The Fulani are an ethnic group of between 25 and 40 million people spread throughout West and Central Africa. About a third of the Fulani are pastoralists, making them the largest nomadic pastoral group in the world, and more than 90% of all Fulani are Muslims. Several West African leaders are ethnic Fulani, including Nigeria’s President Muhammadu Buhari.
In recent years, Nigeria’s Middle Belt has experienced widespread violence as Fulani herdsmen increasingly use military-grade weapons to carry out attacks in a campaign that began as an attempt to drive largely Christian farmers off fertile grazing land. Thousands of Christians have been killed and their properties looted and burned, including hundreds of church buildings.
The Middle Belt is a volatile zone of convergence between the majority Muslim north and the majority Christian south. Tension has existed in the region for centuries between nomadic Fulani herders and settled farmers and has escalated as climate change desertifies traditional Fulani grazing land in northern Nigeria, driving many herdsmen south into settled farmers’ land where grazing cattle destroy the crops. Population increases are also putting a strain on resources, and some farmers have planted crops on herders’ traditional cattle routes and have carried out reprisal attacks and cattle rustling.
International media often report violence in the region as a conflict between herdsmen and farmers, using the phrase “Christian-Muslim clashes” to imply equal balance rather than a militant attempt by one group to drive another group from the land, but Fulani terrorists have moved far beyond the quest to find grazing land and are carrying out raids on entire villages – including massacres and house burning – and attacks on military forces, with the majority of attacks occurring in Kaduna, Plateau and Benue states. Witnesses report hearing the terrorists shout “Allahu Akbar” as they attack, and it is believed that they have links with other jihadist organisations, including Boko Haram. Christian farmers fear what they see as an attempted Islamisation of the region and many observers are describing the attacks as genocide.
Plateau State’s Christian Association of Nigeria chairman, Dr Soja Bewarang, reports that churches have lost many pastors and leaders in the attacks and says he is concerned about the future of Christianity in the state. In a statement released on behalf of the Christian Association of Nigeria, Dr Bewarang described the conflict as an “unholy act of systematic genocide… a deliberate attempt to destroy the cultural heritage of Plateau people”.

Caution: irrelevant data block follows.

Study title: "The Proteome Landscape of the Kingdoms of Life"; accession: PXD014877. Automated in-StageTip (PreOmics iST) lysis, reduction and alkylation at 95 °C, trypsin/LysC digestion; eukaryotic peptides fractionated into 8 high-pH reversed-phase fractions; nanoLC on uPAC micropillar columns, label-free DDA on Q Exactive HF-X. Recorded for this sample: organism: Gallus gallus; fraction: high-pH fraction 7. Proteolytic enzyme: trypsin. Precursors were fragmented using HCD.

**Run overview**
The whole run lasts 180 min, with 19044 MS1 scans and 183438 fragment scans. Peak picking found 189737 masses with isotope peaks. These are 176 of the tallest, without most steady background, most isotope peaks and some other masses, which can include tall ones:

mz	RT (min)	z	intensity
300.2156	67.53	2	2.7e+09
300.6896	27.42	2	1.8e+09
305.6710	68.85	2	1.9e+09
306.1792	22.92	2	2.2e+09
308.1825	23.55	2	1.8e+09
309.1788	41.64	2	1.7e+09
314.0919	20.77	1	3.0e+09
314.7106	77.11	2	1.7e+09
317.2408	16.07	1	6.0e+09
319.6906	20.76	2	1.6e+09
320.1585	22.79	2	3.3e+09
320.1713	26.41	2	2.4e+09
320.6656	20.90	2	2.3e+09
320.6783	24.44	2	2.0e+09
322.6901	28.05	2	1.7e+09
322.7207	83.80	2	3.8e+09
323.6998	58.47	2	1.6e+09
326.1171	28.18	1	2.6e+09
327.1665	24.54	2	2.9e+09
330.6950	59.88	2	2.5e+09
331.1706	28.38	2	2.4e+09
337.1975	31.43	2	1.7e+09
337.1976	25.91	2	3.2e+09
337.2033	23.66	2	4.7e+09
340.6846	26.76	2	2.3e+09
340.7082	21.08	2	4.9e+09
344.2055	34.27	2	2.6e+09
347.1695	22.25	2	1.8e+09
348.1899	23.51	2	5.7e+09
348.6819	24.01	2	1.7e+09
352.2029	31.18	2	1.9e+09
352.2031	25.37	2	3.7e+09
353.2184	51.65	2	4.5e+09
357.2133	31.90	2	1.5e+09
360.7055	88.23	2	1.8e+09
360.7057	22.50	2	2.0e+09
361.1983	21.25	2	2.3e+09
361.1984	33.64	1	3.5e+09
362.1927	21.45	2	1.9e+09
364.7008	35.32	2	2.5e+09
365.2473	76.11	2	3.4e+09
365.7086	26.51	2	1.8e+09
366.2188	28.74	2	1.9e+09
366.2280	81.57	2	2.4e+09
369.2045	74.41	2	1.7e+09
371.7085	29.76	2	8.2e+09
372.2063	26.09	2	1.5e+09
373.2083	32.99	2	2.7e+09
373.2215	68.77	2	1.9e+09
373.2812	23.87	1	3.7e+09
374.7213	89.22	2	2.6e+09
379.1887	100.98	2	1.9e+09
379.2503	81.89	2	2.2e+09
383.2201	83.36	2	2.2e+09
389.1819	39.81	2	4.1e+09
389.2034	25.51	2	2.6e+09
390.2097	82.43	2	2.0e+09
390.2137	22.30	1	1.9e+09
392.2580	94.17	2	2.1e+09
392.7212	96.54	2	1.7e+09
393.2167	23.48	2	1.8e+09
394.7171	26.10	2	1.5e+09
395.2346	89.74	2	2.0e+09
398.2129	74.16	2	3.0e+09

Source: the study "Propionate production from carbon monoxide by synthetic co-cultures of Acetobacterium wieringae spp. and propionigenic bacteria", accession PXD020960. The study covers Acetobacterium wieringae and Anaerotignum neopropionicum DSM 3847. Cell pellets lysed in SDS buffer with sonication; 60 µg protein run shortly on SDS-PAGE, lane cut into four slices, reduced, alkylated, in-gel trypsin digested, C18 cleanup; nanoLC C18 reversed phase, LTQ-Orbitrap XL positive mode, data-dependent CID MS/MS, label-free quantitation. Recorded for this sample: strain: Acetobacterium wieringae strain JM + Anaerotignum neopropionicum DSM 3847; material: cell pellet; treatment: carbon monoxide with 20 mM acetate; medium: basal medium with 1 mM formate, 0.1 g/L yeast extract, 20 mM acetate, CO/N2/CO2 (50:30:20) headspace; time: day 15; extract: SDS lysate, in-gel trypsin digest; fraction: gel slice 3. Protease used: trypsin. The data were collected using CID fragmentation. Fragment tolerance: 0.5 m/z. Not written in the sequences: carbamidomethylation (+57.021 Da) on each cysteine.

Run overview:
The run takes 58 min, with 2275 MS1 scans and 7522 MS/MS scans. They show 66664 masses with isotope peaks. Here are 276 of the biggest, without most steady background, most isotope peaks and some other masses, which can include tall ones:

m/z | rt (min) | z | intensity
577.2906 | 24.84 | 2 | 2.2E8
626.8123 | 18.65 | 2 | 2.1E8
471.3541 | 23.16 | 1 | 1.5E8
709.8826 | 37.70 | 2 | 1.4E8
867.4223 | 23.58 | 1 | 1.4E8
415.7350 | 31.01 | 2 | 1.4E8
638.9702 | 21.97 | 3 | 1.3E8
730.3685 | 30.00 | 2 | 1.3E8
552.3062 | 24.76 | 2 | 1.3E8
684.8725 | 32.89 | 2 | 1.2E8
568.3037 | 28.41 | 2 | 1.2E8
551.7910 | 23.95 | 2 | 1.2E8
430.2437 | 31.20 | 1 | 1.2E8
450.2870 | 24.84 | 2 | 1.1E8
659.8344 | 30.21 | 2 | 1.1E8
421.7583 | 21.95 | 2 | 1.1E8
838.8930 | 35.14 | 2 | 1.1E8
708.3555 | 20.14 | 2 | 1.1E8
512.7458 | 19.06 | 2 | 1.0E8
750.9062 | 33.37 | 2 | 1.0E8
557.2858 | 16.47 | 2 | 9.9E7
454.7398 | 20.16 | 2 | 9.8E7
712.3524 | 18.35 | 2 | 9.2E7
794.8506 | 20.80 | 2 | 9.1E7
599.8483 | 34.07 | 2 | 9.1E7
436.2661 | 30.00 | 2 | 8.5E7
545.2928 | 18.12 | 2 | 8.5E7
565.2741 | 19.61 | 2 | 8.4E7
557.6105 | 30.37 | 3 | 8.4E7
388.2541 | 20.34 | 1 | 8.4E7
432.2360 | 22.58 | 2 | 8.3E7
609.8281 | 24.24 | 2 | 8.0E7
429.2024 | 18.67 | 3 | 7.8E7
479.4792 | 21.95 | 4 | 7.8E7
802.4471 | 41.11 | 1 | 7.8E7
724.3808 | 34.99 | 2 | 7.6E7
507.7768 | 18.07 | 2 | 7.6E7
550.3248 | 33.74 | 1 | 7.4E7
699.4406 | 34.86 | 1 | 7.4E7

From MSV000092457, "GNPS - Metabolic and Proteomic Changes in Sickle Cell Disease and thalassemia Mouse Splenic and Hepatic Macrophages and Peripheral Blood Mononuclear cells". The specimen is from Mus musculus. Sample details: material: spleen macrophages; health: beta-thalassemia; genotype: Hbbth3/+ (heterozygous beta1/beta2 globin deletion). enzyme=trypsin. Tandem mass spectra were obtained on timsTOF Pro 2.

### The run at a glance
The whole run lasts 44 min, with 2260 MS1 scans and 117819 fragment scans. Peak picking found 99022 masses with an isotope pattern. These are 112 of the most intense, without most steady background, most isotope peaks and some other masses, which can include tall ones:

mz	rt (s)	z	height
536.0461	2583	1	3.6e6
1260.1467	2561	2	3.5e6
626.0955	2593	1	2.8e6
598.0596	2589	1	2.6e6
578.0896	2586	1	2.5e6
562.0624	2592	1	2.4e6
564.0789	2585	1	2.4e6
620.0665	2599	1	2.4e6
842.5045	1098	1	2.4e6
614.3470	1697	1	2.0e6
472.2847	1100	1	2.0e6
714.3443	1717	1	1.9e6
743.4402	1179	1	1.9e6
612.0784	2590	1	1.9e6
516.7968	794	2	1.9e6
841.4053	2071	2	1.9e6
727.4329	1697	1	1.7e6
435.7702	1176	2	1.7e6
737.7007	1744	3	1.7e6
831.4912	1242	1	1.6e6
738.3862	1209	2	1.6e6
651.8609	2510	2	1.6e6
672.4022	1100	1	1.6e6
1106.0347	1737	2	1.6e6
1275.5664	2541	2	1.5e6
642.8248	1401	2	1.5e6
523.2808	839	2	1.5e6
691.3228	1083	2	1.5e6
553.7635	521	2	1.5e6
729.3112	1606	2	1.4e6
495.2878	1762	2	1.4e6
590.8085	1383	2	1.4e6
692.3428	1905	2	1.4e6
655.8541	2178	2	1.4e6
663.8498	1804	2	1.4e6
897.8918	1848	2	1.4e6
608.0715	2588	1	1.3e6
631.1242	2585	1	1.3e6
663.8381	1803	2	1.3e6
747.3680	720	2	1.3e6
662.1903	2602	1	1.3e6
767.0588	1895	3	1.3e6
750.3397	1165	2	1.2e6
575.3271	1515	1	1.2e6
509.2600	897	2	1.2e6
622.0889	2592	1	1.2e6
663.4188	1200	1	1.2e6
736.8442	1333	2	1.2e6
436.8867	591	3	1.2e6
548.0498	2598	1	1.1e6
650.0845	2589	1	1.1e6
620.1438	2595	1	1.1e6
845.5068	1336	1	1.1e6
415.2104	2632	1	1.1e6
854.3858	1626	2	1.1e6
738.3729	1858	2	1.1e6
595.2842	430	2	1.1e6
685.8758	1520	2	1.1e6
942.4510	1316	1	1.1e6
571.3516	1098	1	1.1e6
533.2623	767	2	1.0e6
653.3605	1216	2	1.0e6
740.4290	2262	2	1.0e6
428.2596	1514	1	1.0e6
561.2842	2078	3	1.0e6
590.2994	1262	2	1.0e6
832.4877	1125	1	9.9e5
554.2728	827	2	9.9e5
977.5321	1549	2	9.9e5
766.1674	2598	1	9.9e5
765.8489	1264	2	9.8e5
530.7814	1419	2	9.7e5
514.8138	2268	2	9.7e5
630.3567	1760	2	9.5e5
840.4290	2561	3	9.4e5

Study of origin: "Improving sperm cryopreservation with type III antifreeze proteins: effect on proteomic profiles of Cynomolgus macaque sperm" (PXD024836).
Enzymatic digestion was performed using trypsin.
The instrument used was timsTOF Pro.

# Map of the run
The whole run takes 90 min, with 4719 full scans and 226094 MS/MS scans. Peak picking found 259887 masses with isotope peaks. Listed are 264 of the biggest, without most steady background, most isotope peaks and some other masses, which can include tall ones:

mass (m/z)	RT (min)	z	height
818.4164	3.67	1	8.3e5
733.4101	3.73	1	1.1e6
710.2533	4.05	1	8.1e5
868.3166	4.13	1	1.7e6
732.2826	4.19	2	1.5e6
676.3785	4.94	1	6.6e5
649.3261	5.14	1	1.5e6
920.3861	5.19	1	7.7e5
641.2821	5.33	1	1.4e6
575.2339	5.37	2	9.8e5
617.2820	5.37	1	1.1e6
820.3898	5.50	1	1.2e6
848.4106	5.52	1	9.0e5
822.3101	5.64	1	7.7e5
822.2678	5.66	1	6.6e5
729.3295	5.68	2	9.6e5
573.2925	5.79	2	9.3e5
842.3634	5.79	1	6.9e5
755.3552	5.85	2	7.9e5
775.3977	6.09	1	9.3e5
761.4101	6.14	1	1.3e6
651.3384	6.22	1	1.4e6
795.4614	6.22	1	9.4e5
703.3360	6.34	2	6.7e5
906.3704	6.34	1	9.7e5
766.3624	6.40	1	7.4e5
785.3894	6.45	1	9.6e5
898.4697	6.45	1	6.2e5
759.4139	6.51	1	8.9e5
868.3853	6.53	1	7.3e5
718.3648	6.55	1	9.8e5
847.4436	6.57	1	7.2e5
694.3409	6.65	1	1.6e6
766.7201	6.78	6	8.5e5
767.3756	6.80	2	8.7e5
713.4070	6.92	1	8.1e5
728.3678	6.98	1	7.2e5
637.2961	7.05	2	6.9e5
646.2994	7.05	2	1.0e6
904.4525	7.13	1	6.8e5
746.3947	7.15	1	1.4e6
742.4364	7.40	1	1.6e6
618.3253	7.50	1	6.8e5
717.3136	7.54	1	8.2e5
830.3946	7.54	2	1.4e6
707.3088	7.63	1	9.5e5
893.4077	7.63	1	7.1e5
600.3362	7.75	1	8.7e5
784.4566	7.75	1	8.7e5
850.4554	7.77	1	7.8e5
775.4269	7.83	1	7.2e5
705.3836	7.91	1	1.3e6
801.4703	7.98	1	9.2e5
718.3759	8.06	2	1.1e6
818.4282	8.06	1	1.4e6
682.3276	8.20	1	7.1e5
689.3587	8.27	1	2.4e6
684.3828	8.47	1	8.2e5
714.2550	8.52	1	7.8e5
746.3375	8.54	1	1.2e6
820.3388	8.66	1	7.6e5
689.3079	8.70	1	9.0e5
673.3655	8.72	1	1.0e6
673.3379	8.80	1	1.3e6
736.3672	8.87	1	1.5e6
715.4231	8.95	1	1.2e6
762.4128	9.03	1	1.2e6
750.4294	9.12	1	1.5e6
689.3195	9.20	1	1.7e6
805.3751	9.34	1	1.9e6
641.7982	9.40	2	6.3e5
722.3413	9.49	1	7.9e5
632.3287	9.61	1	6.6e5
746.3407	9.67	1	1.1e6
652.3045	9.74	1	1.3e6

The Nigerian government has attempted to limit the violence through anti-grazing policies and military deployment but has not found a solution that satisfies herders and farmers, and it has great difficulty governing the remote rural areas where Fulani militants are most active.
The 2020 Global Terrorism Index (published annually by global think tank the Institute for Economics and Peace) ranked Nigeria third in the world for the impact of terrorism in 2019, after Afghanistan and Iraq, despite a reduction in terrorist violence since the previous year. Overall deaths from terrorist attacks fell from 2043 in 2018 to 1245 in 2019, with deaths attributed to Fulani extremists falling from 1159 to 325. (Deaths attributed to Boko Haram factions rose from 589 to 737.)
While terrorist violence declined in most states in which Fulani extremists operate, Kaduna state recorded a 77 per cent increase in terror-related deaths, and this trend continued into 2020 – during a particularly deadly spike in violence in July 2020, 171 deaths were recorded in a three-week period in Fulani attacks on Christian villages in south Kaduna state.
The issue of attackers’ impunity was addressed in a major report published by Amnesty International in 2018, titled “Harvest of Death: Three Years of Bloody Clashes Between Farmers and Herders in Nigeria”. Throughout many communities across several states, Amnesty International’s researchers heard reports of the security forces’ failure to protect people from deadly attacks, even when provided with information about impending attacks.
The report documents “the failure of the government in fulfilling its constitutional responsibility of protection of lives and property by refusing to investigate, arrest and prosecute perpetrators of attacks” and shows how “the government’s inaction fuels impunity, resulting in attacks and reprisal attacks, with at least 3,641 people killed between January 2016 and October 2018, 57% of them in 2018 alone”.
Amnesty International’s report concludes that “perpetrators of the crimes are getting away, encouraged by government’s glaring unwillingness to live up to its obligations”.
(Amnesty International, Barnabas Fund, Christian Association of Nigeria, Global Terrorism Index 2020, INcontext International)